For reasons known only to Mr. Miller, he does not make mention of the infamous "Thomas Jefferson's Letter to the Dansbury Baptists" within the text of his arguments. There is something that I would like to get Mr. Miller's opinion on, should he ever wish to comment, concerning Jefferson's use of the term, "seperation of church and state" in this private letter.

Shortly after he wrote his letter to the Dansbury Baptists, Thomas Jefferson himself, "Mr. Seperation of Church and State", was sitting in what was most clearly a Christian, religious worship service held inside the US House of Representatives. Yes, you read that right. And these services were held on Sundays until after the US Civil War in the late 1800's. Or, as this writer puts it...

"It is no exaggeration to say that on Sundays in Washington during the administrations of Thomas Jefferson (1801-1809) and of James Madison (1809-1817) the state became the church. Within a year of his inauguration, Jefferson began attending church services in the House of Representatives. Madison followed Jefferson's example, although unlike Jefferson, who rode on horseback to church in the Capitol, Madison came in a coach and four. Worship services in the House--a practice that continued until after the Civil War--were acceptable to Jefferson because they were nondiscriminatory and voluntary. Preachers of every Protestant denomination appeared. (Catholic priests began officiating in 1826.) As early as January 1806 a female evangelist, Dorothy Ripley, delivered a camp meeting-style exhortation in the House to Jefferson, Vice President Aaron Burr, and a "crowded audience." Throughout his administration Jefferson permitted church services in executive branch buildings. The Gospel was also preached in the Supreme Court chambers."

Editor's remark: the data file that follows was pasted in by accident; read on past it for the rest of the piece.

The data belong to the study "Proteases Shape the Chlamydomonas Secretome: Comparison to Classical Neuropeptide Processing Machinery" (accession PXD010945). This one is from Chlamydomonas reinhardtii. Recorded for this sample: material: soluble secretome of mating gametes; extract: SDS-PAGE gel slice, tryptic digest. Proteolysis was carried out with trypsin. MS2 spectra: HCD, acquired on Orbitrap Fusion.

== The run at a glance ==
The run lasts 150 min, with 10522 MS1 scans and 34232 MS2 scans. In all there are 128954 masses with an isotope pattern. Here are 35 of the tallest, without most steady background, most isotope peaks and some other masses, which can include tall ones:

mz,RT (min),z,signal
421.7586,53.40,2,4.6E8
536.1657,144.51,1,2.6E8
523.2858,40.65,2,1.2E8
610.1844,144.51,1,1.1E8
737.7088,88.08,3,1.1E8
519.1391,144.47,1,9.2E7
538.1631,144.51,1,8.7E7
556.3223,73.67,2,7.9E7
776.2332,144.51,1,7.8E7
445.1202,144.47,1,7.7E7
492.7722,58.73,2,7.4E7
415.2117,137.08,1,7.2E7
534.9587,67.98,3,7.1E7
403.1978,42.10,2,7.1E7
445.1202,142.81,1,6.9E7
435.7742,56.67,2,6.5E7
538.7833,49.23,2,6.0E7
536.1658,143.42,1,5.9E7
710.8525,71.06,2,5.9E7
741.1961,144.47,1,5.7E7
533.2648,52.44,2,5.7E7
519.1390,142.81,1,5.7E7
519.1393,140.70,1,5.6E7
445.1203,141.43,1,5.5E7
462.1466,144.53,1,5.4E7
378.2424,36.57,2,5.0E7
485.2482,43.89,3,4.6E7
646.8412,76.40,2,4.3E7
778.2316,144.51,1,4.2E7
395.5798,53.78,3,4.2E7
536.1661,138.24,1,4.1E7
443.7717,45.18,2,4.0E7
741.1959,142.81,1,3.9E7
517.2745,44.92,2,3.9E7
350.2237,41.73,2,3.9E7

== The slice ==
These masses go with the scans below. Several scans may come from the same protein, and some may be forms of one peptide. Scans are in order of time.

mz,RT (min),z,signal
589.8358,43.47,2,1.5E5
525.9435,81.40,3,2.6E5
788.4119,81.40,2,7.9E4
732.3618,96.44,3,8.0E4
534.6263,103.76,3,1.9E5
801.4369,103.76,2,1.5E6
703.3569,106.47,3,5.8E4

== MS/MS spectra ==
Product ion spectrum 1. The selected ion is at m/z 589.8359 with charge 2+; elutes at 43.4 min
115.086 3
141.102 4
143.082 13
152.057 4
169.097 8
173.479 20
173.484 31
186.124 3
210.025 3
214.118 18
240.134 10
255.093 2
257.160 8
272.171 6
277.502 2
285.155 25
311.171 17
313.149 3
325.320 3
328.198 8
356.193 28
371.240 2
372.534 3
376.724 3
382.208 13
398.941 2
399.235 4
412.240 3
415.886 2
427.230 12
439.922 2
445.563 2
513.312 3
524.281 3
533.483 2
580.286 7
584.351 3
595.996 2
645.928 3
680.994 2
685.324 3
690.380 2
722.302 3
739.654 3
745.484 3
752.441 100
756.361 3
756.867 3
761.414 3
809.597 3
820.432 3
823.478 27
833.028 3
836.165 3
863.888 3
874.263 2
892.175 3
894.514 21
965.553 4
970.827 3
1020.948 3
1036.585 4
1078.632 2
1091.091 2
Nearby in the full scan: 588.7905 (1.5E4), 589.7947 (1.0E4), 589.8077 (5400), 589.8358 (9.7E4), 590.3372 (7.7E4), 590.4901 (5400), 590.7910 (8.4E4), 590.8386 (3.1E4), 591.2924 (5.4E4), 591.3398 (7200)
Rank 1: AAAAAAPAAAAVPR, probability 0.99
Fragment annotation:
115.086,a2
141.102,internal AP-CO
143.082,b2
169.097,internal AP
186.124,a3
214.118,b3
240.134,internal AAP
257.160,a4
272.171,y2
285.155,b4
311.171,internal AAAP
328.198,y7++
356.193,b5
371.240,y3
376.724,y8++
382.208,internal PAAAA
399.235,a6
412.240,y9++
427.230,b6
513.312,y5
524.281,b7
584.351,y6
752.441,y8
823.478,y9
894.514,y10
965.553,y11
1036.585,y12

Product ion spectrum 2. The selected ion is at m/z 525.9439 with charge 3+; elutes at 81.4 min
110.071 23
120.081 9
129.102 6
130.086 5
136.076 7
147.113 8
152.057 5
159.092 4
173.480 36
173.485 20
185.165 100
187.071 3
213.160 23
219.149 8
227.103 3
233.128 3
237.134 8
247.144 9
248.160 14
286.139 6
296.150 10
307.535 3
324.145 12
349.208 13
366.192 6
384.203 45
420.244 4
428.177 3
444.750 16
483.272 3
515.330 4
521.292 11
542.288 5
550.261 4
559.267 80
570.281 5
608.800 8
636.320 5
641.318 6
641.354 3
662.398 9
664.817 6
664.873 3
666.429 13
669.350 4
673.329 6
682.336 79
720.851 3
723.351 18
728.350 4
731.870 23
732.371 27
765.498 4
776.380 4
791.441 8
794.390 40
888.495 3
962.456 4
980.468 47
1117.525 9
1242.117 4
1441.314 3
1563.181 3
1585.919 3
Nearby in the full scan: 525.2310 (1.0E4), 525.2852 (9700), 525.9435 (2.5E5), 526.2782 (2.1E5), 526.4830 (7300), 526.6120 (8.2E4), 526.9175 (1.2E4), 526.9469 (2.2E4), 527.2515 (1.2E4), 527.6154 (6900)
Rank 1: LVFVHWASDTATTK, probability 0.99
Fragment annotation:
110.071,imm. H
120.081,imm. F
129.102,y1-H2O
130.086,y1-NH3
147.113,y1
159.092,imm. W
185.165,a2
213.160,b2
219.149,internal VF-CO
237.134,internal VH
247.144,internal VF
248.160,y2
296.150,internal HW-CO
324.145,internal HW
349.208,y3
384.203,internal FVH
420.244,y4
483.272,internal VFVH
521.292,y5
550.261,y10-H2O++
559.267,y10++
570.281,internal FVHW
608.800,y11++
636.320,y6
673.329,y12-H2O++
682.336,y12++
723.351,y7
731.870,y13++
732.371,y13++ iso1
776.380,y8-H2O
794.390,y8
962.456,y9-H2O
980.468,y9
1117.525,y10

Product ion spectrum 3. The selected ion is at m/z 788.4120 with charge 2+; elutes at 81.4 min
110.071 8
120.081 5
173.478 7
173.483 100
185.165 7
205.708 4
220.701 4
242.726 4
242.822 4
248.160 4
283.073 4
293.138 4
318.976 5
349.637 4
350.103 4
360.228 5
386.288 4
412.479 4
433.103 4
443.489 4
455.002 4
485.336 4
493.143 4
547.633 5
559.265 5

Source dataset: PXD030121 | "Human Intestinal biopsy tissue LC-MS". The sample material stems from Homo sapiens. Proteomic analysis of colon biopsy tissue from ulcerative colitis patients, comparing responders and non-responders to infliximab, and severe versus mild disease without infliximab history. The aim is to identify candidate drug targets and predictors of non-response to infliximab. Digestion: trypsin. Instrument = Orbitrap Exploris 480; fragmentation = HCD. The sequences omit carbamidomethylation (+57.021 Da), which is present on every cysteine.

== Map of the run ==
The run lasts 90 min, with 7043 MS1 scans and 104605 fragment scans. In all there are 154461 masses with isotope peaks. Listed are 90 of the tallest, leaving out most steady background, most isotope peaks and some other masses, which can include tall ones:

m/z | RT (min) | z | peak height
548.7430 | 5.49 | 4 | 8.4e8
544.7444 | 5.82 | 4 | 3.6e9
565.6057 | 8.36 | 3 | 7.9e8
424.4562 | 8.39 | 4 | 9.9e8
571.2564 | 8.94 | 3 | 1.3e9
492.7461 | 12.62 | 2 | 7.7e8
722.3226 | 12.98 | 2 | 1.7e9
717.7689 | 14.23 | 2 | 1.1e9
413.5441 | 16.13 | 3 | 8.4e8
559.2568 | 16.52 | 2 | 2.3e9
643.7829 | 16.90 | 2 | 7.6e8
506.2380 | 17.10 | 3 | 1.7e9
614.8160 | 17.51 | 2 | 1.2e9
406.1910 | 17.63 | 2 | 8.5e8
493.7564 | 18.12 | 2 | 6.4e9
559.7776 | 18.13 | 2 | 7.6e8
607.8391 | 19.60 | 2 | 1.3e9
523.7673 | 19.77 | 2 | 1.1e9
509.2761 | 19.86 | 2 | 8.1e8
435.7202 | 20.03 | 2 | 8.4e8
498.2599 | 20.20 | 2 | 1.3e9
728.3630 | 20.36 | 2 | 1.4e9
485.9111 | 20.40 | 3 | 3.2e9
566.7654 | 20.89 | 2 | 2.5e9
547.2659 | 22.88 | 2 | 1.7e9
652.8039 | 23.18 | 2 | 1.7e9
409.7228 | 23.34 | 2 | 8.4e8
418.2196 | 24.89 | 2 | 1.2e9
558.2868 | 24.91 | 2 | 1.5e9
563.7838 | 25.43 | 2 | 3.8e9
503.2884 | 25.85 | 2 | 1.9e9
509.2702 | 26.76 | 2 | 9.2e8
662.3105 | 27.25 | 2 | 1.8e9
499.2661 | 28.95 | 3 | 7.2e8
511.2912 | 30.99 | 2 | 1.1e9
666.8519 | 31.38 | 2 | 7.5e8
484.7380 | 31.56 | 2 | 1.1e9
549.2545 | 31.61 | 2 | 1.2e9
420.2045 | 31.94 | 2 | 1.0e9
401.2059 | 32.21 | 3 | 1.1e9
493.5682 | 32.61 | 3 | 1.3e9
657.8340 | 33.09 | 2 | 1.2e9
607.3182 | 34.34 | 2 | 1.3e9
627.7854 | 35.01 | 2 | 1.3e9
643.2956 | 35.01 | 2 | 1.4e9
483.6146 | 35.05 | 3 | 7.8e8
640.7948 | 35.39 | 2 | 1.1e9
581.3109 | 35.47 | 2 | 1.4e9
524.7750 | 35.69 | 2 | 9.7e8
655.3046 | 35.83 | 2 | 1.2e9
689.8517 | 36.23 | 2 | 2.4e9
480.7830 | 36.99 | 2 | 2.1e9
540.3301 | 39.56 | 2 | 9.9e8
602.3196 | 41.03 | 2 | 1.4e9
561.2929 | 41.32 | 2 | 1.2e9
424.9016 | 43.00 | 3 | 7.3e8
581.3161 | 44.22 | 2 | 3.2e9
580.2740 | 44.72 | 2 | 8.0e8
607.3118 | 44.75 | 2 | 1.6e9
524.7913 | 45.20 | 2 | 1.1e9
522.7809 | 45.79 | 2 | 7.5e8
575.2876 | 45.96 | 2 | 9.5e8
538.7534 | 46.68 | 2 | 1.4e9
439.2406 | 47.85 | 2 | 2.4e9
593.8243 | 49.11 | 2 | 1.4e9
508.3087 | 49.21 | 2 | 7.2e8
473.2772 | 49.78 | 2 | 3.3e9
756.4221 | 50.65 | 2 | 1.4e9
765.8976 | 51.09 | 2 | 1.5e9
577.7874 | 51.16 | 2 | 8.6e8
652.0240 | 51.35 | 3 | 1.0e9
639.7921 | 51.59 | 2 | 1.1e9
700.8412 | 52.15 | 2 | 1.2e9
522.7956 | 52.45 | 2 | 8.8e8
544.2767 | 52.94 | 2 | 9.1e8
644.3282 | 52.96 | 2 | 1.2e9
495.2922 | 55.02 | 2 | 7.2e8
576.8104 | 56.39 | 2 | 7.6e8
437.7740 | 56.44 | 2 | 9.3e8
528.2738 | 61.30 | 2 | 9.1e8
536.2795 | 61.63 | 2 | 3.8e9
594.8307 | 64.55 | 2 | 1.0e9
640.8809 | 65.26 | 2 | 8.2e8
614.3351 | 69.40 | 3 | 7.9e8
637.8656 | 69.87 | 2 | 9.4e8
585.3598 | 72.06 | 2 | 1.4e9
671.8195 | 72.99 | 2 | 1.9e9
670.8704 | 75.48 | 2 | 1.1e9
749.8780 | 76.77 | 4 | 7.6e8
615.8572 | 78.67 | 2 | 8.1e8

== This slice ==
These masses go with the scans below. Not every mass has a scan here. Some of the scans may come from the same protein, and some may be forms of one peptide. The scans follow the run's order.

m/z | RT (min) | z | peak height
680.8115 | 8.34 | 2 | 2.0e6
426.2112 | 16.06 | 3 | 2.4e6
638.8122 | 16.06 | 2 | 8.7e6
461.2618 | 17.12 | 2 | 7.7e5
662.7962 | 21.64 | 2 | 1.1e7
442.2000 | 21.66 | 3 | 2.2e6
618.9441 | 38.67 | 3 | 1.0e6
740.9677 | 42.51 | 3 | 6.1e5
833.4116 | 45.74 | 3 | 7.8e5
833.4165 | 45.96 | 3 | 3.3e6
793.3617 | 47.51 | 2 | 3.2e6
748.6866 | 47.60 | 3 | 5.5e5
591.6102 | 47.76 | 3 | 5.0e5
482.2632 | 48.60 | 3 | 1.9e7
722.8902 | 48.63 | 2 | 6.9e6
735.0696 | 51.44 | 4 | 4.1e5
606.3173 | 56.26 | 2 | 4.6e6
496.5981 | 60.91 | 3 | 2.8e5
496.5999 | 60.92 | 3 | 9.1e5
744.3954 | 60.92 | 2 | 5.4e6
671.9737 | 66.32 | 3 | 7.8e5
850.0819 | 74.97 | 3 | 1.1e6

And not only that, Jefferson further CLEARLY endorsed such services by having the US Marine Corps Marching Band (depicted above) appear in the US House to help liven up the music in said services thus providing the ACLU with another, potential heart-attack inducing moment.